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Skeletal formulas of (E)-chlorfenvinphos (left) and (Z)-chlorfenvinphos (right)
Space-filling model of the (Z)-chlorfenvinphos molecule
IUPAC name
[(EZ)-2-Chloro-1-(2,4-dichlorophenyl)ethenyl] diethyl phosphate
Other names
Clofenvinfos; Chlorfenvinfos; Chlorphenvinfos; Chlofenvinphos; Chlofenvinfos; Vinylphate; Apachlor; Birlane; Dermaton; Enolofos; Haptarax; Haptasol; Dermaton; Sapercon; Steladone; Supona
3D model (JSmol)
ECHA InfoCard 100.006.758
EC Number
  • 207-432-0
Molar mass 359.56 g·mol−1
Appearance Amber liquid
145 mg/L
NFPA 704 (fire diamond)
Flammability code 1: Must be pre-heated before ignition can occur. Flash point over 93 °C (200 °F). E.g. canola oilHealth code 4: Very short exposure could cause death or major residual injury. E.g. VX gasReactivity code 0: Normally stable, even under fire exposure conditions, and is not reactive with water. E.g. liquid nitrogenSpecial hazards (white): no codeNFPA 704 four-colored diamond
Lethal dose or concentration (LD, LC):
15  mg/kg (rat, oral)
Except where otherwise noted, data are given for materials in their standard state (at 25 °C [77 °F], 100 kPa).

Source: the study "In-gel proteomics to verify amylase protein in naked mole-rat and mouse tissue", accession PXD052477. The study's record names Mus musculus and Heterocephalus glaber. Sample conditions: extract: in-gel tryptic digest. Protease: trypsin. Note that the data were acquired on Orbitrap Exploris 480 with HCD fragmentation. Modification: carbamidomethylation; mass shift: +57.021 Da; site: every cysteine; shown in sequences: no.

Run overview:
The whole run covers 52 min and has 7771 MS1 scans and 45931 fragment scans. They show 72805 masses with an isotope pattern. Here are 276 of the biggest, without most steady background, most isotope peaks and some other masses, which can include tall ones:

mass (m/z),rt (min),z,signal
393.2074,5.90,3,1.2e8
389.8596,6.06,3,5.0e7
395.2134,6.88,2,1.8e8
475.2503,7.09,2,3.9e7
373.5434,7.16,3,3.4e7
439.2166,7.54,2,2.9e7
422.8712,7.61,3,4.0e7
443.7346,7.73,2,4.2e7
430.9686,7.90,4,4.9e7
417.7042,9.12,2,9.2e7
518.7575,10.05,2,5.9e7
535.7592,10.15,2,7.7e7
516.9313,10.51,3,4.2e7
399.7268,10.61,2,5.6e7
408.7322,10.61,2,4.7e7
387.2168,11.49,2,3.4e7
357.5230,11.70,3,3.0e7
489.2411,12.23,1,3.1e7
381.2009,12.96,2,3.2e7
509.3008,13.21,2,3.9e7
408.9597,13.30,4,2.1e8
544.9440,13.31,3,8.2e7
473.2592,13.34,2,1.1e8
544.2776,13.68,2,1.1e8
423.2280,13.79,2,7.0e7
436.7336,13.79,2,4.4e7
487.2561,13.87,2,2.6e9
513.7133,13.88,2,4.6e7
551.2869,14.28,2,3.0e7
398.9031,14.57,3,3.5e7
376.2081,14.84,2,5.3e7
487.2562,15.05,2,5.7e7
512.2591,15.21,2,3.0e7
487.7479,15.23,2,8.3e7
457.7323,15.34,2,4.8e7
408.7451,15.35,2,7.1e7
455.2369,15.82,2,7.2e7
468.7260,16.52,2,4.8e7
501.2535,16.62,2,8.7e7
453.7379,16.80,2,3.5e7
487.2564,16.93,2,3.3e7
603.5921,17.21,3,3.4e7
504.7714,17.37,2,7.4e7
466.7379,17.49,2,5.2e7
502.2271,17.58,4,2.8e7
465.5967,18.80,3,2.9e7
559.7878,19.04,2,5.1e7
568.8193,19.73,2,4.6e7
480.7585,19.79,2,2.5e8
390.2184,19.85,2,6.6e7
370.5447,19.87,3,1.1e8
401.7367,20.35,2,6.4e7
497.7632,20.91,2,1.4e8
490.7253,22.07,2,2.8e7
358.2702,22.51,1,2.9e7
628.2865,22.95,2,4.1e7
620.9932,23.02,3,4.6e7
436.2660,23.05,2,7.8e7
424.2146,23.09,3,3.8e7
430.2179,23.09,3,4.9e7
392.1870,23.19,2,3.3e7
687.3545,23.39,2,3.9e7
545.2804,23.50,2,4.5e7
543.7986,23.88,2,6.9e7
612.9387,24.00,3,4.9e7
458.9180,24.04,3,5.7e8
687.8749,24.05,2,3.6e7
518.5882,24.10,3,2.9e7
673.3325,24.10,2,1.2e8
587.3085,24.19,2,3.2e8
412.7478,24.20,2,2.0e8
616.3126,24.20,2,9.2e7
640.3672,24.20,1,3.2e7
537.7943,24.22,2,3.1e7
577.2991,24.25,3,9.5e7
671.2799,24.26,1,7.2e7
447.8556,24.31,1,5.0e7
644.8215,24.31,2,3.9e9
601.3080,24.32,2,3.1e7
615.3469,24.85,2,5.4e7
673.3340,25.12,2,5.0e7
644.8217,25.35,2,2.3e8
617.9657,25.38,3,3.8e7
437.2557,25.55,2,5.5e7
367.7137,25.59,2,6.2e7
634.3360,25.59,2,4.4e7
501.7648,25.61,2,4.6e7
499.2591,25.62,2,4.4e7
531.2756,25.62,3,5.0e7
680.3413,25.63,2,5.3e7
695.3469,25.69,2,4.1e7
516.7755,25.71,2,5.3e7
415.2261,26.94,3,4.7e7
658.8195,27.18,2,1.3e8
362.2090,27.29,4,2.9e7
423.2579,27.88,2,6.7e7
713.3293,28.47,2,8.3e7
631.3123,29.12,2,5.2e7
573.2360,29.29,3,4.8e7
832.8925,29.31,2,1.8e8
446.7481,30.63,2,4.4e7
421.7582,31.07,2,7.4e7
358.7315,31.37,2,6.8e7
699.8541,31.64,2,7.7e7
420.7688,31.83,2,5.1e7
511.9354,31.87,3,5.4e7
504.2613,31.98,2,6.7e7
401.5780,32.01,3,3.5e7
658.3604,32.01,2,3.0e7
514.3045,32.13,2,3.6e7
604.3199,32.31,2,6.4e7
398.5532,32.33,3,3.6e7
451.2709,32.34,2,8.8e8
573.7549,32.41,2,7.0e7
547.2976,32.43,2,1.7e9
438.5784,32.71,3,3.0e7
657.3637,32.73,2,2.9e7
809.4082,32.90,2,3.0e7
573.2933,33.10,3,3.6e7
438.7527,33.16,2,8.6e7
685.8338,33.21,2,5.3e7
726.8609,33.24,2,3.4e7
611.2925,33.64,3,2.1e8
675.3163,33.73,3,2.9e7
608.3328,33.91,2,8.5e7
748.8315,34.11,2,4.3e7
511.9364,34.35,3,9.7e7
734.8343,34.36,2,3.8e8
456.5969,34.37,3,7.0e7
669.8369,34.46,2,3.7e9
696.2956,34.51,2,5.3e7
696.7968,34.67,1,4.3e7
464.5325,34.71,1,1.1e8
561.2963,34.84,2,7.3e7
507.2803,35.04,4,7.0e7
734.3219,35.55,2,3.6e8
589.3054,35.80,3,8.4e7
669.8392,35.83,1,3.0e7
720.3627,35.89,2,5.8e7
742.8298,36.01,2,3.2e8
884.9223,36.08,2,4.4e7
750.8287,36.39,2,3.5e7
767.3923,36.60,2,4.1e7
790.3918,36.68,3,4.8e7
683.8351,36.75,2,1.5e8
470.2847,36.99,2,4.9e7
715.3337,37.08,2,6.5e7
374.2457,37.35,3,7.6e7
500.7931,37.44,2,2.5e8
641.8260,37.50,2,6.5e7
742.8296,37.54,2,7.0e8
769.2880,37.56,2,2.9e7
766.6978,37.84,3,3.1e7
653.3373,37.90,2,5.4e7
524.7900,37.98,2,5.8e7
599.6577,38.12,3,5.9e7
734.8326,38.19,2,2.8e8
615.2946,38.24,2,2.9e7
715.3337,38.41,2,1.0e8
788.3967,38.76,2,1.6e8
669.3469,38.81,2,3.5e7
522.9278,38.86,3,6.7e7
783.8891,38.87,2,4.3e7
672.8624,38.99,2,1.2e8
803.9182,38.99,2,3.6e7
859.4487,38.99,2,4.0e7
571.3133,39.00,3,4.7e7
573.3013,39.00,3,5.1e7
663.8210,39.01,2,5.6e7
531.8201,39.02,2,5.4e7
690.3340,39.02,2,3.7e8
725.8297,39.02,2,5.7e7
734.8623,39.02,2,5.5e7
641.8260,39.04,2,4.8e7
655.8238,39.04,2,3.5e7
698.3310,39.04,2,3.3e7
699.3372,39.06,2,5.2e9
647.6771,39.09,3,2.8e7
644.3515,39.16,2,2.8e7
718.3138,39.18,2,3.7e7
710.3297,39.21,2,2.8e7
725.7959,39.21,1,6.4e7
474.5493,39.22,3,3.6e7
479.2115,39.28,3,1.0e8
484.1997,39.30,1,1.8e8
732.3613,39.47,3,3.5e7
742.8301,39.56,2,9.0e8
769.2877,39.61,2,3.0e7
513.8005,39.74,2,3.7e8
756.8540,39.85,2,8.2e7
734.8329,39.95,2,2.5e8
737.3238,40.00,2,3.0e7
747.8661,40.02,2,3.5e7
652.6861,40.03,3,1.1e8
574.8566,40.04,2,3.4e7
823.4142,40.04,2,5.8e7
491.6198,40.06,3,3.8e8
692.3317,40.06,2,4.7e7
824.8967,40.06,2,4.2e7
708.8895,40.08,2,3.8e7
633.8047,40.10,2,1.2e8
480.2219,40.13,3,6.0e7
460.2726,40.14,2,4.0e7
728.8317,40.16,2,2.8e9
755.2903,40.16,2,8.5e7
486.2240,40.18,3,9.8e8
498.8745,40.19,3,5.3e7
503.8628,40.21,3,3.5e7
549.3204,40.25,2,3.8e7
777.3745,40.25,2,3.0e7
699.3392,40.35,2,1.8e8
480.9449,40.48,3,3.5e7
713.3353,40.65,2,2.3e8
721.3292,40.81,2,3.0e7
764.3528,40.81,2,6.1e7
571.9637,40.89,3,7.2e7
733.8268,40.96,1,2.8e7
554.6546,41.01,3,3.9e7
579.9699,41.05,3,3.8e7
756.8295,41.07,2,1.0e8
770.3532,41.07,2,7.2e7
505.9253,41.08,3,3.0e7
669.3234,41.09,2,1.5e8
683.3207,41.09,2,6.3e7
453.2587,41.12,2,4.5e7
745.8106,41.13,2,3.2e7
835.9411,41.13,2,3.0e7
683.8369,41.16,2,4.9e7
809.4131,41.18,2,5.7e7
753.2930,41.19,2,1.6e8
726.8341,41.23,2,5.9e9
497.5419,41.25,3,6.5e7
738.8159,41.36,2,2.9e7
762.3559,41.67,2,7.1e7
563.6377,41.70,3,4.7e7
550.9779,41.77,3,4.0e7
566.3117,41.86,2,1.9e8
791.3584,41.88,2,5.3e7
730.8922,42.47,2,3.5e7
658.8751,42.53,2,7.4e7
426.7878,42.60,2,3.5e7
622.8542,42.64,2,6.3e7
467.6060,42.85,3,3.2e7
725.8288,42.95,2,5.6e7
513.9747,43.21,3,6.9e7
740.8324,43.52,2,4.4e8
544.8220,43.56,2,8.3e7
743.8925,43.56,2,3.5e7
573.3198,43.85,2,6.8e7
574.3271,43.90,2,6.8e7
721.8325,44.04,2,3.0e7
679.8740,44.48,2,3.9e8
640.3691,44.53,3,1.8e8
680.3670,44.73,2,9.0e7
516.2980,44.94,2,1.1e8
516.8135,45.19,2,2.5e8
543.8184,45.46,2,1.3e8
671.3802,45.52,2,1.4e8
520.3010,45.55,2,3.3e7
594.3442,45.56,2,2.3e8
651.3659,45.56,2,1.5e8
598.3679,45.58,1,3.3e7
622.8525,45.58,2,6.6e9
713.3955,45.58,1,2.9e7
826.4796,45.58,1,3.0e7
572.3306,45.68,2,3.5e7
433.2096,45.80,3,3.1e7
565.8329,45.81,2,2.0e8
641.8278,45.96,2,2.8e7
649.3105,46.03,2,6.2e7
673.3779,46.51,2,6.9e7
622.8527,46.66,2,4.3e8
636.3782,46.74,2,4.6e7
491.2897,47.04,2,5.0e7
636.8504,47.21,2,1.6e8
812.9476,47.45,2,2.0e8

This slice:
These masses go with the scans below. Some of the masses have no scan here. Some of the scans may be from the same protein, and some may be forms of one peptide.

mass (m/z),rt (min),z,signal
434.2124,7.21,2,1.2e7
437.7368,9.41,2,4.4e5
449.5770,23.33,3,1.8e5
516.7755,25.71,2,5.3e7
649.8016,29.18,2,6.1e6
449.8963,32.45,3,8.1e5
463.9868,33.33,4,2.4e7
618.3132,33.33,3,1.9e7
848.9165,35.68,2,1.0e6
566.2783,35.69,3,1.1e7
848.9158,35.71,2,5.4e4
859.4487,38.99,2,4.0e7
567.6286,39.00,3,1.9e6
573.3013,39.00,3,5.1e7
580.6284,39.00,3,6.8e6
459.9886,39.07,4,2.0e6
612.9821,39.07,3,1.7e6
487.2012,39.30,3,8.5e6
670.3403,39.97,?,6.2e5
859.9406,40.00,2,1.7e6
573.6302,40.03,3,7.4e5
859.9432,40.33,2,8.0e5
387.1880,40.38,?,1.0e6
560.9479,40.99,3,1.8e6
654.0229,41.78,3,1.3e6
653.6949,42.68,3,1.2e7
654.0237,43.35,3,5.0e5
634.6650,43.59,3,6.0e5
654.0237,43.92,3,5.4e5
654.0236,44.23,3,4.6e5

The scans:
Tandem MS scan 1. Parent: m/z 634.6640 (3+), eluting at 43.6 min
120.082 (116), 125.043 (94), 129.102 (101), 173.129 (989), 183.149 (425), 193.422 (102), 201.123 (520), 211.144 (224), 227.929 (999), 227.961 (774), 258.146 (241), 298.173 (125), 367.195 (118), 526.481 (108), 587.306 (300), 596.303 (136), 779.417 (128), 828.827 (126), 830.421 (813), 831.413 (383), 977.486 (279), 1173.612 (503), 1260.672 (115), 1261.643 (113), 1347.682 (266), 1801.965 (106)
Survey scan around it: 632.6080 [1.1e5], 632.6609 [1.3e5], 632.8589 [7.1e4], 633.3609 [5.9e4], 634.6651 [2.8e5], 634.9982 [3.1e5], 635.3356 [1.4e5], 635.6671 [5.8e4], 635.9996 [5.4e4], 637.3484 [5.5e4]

☒N verify (what is ☑Y☒N ?)
Infobox references

Chlorfenvinphos is the common name of an organophosphorus compound that was widely used as an insecticide and an acaricide.[1] The molecule itself can be described as an enol ester derived from dichloroacetophenone and diethylphosphonic acid. Chlorfenvinphos has been included in many products since its first use in 1963. However, because of its toxic effect as a cholinesterase inhibitor it has been banned in several countries, including the United States and the European Union. Its use in the United States was cancelled in 1991.[2]

The pure chemical is a colorless solid, but for commercial purposes, it is often marketed as an amber liquid. The insecticides, mostly used in liquid form, contain between 50% and 90% chlorfenvinphos. The substance easily mixes with acetone, ethanol, and propylene glycol. Furthermore, chlorfenvinphos is corrosive to metal and hydrolyzes in the environment.[3]

It is classified as an extremely hazardous substance in the United States as defined in Section 302 of the U.S. Emergency Planning and Community Right-to-Know Act (42 U.S.C. 11002), and is subject to strict reporting requirements by facilities which produce, store, or use it in significant quantities.[4]

Pesticide use[edit]